All best wishes


        • “I hope the bugs don’t do Google. That would be horribly depressing.” Oh, how you make me smile, Elaine! I join you in hoping the bugs don’t catch wind of our plans for their destruction. I don’t mind them as they’re perfectly harmless, but some people find the box elders’ tendency to congregate by the thousands a bit off-putting. I feel the same way about us humans and our stadiums filled with sports fans, though. Ha ha!

          And you’re right that our election has fed a lot of journalists’ families around the world. Sadly, though, the only British “journalists” I’ve encountered lately were working for the Daily Mail — and they didn’t seem the least bit interested in me because I wasn’t wearing a neon pink bikini. That’s OK, though; it’s probably best I not voice my political opinions, because the diatribe that would ensue would be unprintable. 🙂

          Anyway, thank you so much for making my day with your kind comment. All my best to you!

  5. I love those Diary Entries from your Visual Journey through October, H. I’ve recently come to realize that each of our images is just that – an entry in a visual diary that logs our journey as photographers. Somehow that makes our archive so much more important as a record. Good luck with your move, we went through (endured, survived) that ordeal eleven months ago. It doesn’t seem possible that it is eleven months. At times it was hell, but we know now that we made the right decision to move and we are living life a lot more pleasurably and fully (and with less worry and stress) than before.

    • I’ve just seen your latest post in my reader and it seems you’ve embraced the visual diary concept as well (and with quite wonderful effect, I might add!). If nothing else, keeping a visual diary has reminded me that it doesn’t have to be fine art — or even good — to be meaningful. I’ll try to remember that during my next vacation, ha ha.

      As for your move: Congratulations! It’s encouraging to know that others have gone before me and survived. We’ll see if we actually pull it off in the next year (because we have A LOT of junk to get rid of before we can contemplate a condo). But even the contemplation is proving a valuable exercise.

      Thank you so much for stopping by, Andy, and for taking the time to comment.

      • When we moved it was our first move in 32 years, so there was a huge amount of junk to deal with and a lot of ‘stuff’ left behind by a son and daughter who had never got round to dealing with long forgotten possessions. It was a huge task. We down-sized a bit in our move. The next one will be an even bigger down-size, but hopefully that won’t happen for another ten years.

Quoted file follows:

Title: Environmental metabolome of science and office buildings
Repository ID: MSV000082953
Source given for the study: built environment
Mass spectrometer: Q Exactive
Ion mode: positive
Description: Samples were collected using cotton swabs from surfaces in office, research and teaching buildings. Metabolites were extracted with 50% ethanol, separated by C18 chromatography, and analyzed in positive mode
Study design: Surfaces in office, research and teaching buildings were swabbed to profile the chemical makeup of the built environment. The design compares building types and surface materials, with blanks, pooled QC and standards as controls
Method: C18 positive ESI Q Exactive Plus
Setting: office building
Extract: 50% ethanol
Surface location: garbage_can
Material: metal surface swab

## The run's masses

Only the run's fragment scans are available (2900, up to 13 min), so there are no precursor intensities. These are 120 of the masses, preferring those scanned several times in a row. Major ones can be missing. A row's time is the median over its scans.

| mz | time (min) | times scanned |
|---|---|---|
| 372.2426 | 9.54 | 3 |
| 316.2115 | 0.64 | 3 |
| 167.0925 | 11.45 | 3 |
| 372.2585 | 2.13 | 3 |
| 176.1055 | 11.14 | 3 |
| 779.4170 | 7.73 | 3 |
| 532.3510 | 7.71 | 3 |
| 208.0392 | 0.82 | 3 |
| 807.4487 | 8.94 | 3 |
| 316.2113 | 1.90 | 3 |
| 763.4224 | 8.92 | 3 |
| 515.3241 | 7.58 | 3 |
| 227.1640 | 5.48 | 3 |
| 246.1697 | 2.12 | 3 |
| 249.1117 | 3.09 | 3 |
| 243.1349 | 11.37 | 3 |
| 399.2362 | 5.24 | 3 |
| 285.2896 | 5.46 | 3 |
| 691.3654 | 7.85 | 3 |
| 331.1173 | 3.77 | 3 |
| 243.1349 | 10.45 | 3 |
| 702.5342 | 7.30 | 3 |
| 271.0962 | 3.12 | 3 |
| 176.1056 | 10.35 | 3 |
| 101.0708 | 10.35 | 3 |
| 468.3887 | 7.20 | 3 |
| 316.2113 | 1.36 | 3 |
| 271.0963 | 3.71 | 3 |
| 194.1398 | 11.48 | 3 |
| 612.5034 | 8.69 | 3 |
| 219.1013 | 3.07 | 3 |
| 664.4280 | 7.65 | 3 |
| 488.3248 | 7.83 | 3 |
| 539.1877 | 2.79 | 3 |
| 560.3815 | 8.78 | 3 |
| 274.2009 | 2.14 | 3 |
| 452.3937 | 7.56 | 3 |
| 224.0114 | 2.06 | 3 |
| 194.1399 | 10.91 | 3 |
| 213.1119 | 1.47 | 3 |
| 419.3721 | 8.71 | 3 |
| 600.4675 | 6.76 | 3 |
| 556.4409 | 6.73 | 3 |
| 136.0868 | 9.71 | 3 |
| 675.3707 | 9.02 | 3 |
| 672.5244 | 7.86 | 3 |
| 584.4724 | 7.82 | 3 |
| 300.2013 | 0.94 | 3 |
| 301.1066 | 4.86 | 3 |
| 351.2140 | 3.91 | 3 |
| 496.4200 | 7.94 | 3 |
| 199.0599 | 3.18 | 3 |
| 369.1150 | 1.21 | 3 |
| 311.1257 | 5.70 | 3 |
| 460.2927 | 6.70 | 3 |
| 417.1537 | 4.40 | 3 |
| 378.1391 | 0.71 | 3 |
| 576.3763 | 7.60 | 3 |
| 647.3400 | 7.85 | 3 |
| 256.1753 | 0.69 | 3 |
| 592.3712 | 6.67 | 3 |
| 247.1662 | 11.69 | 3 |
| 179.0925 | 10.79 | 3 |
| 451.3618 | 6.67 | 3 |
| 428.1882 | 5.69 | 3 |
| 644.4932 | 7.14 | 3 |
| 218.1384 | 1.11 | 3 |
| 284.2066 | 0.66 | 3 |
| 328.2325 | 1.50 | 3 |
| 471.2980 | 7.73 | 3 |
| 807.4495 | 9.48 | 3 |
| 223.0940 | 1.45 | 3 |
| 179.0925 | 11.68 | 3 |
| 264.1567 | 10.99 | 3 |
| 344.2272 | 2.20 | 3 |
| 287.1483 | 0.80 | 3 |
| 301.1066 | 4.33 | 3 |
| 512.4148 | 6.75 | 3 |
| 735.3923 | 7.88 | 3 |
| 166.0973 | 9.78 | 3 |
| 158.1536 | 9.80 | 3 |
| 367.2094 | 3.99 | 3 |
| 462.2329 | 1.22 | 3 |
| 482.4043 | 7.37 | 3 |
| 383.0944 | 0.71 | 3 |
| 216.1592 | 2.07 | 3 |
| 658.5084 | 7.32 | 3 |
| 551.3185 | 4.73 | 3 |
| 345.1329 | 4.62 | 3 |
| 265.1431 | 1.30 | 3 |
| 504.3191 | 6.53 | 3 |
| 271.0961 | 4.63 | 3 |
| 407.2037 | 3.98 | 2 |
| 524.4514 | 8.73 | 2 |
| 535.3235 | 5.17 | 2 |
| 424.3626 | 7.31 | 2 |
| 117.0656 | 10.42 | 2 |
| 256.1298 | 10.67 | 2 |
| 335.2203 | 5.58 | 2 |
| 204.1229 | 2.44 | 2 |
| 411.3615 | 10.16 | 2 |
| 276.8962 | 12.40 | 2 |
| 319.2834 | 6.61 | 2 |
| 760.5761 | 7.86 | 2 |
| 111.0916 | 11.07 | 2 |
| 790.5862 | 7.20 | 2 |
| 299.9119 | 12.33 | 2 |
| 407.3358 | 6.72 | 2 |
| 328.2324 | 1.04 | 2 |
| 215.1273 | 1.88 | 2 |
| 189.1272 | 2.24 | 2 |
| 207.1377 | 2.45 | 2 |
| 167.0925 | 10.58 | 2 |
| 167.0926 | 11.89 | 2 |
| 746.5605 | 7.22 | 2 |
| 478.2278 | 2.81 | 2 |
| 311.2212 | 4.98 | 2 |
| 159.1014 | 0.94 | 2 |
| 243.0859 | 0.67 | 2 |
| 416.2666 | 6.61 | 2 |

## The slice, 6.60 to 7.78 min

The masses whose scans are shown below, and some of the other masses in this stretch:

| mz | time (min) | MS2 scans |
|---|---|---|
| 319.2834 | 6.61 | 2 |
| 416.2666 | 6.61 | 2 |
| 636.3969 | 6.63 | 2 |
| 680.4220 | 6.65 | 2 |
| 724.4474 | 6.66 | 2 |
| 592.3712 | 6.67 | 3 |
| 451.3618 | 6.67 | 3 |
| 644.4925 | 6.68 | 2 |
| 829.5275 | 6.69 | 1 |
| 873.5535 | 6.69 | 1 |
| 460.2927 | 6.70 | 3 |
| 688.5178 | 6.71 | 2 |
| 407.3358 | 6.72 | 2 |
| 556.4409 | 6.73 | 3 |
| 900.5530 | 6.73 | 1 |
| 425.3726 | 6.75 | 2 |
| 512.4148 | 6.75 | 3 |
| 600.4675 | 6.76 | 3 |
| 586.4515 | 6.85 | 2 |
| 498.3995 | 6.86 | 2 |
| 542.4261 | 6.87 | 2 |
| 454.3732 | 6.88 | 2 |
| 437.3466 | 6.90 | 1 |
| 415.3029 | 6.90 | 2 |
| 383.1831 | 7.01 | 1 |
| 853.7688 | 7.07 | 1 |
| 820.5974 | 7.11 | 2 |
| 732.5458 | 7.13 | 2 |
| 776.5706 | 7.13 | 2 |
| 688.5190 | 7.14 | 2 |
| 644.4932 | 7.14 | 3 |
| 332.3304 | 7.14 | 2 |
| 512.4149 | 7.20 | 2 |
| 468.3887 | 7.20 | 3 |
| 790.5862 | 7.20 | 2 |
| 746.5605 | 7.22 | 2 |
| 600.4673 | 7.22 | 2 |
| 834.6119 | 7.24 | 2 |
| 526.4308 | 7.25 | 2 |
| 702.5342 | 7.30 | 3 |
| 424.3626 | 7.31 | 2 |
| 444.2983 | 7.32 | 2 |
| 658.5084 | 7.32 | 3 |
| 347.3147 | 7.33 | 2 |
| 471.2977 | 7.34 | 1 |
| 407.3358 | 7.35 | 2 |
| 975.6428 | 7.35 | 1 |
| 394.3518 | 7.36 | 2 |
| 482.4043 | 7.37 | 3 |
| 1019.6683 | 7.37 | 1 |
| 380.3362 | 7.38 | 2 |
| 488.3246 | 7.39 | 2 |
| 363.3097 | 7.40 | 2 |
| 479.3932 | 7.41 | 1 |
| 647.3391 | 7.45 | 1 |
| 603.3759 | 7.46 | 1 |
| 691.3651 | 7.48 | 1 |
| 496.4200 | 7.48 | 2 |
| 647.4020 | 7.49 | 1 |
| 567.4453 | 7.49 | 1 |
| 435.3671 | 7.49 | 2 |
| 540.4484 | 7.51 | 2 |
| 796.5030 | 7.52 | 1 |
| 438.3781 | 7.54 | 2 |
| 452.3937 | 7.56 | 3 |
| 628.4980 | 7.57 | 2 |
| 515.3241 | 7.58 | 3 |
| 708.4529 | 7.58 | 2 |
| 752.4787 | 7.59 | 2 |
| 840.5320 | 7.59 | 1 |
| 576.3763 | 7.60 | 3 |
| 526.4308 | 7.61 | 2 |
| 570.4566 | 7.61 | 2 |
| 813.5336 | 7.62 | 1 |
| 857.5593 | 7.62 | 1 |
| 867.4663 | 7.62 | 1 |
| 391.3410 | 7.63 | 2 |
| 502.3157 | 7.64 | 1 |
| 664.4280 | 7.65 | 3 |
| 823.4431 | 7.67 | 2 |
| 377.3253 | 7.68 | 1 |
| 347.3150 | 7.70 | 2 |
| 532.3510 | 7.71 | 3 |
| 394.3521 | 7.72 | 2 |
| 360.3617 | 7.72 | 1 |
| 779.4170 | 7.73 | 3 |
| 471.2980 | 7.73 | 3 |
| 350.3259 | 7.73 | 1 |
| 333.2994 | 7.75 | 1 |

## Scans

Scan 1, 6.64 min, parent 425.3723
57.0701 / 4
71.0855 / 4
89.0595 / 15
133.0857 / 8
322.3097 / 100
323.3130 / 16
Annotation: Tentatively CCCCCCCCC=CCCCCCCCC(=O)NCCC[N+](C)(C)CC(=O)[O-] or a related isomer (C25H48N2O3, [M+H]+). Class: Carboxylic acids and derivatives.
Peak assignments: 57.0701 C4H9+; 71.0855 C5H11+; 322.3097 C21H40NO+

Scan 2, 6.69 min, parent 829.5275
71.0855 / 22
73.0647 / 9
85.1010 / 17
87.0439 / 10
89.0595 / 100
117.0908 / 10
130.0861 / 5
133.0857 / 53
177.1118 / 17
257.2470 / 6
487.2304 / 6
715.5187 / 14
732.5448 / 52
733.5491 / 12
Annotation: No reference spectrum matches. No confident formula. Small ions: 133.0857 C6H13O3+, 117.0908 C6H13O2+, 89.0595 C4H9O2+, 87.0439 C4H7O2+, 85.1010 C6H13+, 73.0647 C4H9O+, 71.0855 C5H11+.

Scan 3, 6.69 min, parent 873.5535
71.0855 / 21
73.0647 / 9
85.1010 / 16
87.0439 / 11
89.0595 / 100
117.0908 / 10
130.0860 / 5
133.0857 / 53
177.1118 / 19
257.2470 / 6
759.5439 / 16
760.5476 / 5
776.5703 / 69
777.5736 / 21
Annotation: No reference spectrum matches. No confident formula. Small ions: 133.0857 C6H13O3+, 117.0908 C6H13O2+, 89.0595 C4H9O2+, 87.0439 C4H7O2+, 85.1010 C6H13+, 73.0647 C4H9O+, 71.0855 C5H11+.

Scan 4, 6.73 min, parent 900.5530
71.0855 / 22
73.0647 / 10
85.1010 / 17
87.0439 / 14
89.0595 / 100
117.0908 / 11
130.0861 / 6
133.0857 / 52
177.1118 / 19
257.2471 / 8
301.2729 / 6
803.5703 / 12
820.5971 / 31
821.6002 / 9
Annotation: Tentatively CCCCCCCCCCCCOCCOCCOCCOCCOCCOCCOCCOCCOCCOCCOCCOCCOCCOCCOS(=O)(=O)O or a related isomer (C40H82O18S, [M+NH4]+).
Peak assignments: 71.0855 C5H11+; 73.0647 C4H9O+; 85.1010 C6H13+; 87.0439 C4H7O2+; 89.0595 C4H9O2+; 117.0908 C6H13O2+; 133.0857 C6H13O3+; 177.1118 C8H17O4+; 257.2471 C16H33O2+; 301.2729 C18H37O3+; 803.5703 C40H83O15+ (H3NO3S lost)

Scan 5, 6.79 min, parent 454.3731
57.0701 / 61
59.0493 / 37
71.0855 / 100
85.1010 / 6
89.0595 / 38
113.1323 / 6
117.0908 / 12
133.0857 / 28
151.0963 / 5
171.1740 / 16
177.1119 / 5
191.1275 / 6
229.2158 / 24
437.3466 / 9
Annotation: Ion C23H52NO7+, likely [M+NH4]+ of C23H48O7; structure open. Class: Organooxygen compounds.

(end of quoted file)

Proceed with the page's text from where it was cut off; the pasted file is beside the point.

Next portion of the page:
• I can only imagine the pile of possessions that would accumulate over 32 years — and with two kids, too. Suddenly my 26-year stash doesn’t seem so bad. 🙂 But on the plus side: Isn’t it freeing to pare your life down a bit? Esteban and I had a taste of that in 2013 when our house flooded and we were forced to throw away a sizeable chunk of sodden possessions. But now we’re thinking about moving to a condo so we can do away with the lawn-care and house-repair apparatuses as well. There’s a certain elegance to being able to have your whole life in a couple of small rooms …

    • Thank you for your kind words, Terry. It means a lot coming from you. As for “too small to fail”: It’s a play on the phrase “too big to fail” — the idea that specific businesses are so vital to the U.S. economy that it would be disastrous if they went bankrupt. This phrase became popular during the 2008 market meltdown, when the U.S. government ended up bailing out several large banks to prevent a total collapse of our economy.

  6. I laughed about the part where your friend found shoes in her pond after partytime. Years, years ago there was a wild party a couple houses above us and when the police arrived everyone bolted….. escaping through our yard. We found a vine-entangled keg hidden behind our garden shed the next day, lol! It’s nice to see an entry from you, H. I really enjoy your images and writings. I’m sorry to hear that some of your friends and family have had health problems. I hope they’re doing better.

    • What a kind note, Jason. Thank you for your thoughtful and encouraging words! I’m a little bit jealous that your partiers left you an entire KEG, though. Ours usually leave only empty beer cans and food wrappers. It’s hardly compensation for being awakened at 3 a.m. 🙂 Well, kind sir, I will take your good wishes and pass them on to my friends and family. It’s a tough business, this thing of getting older and getting sick …

    • Isn’t he or she adorable? I love it when they get so roly-poly this time of year (even if a friend recently informed me it means we’re in for a rough winter). Thank you so much for stopping by!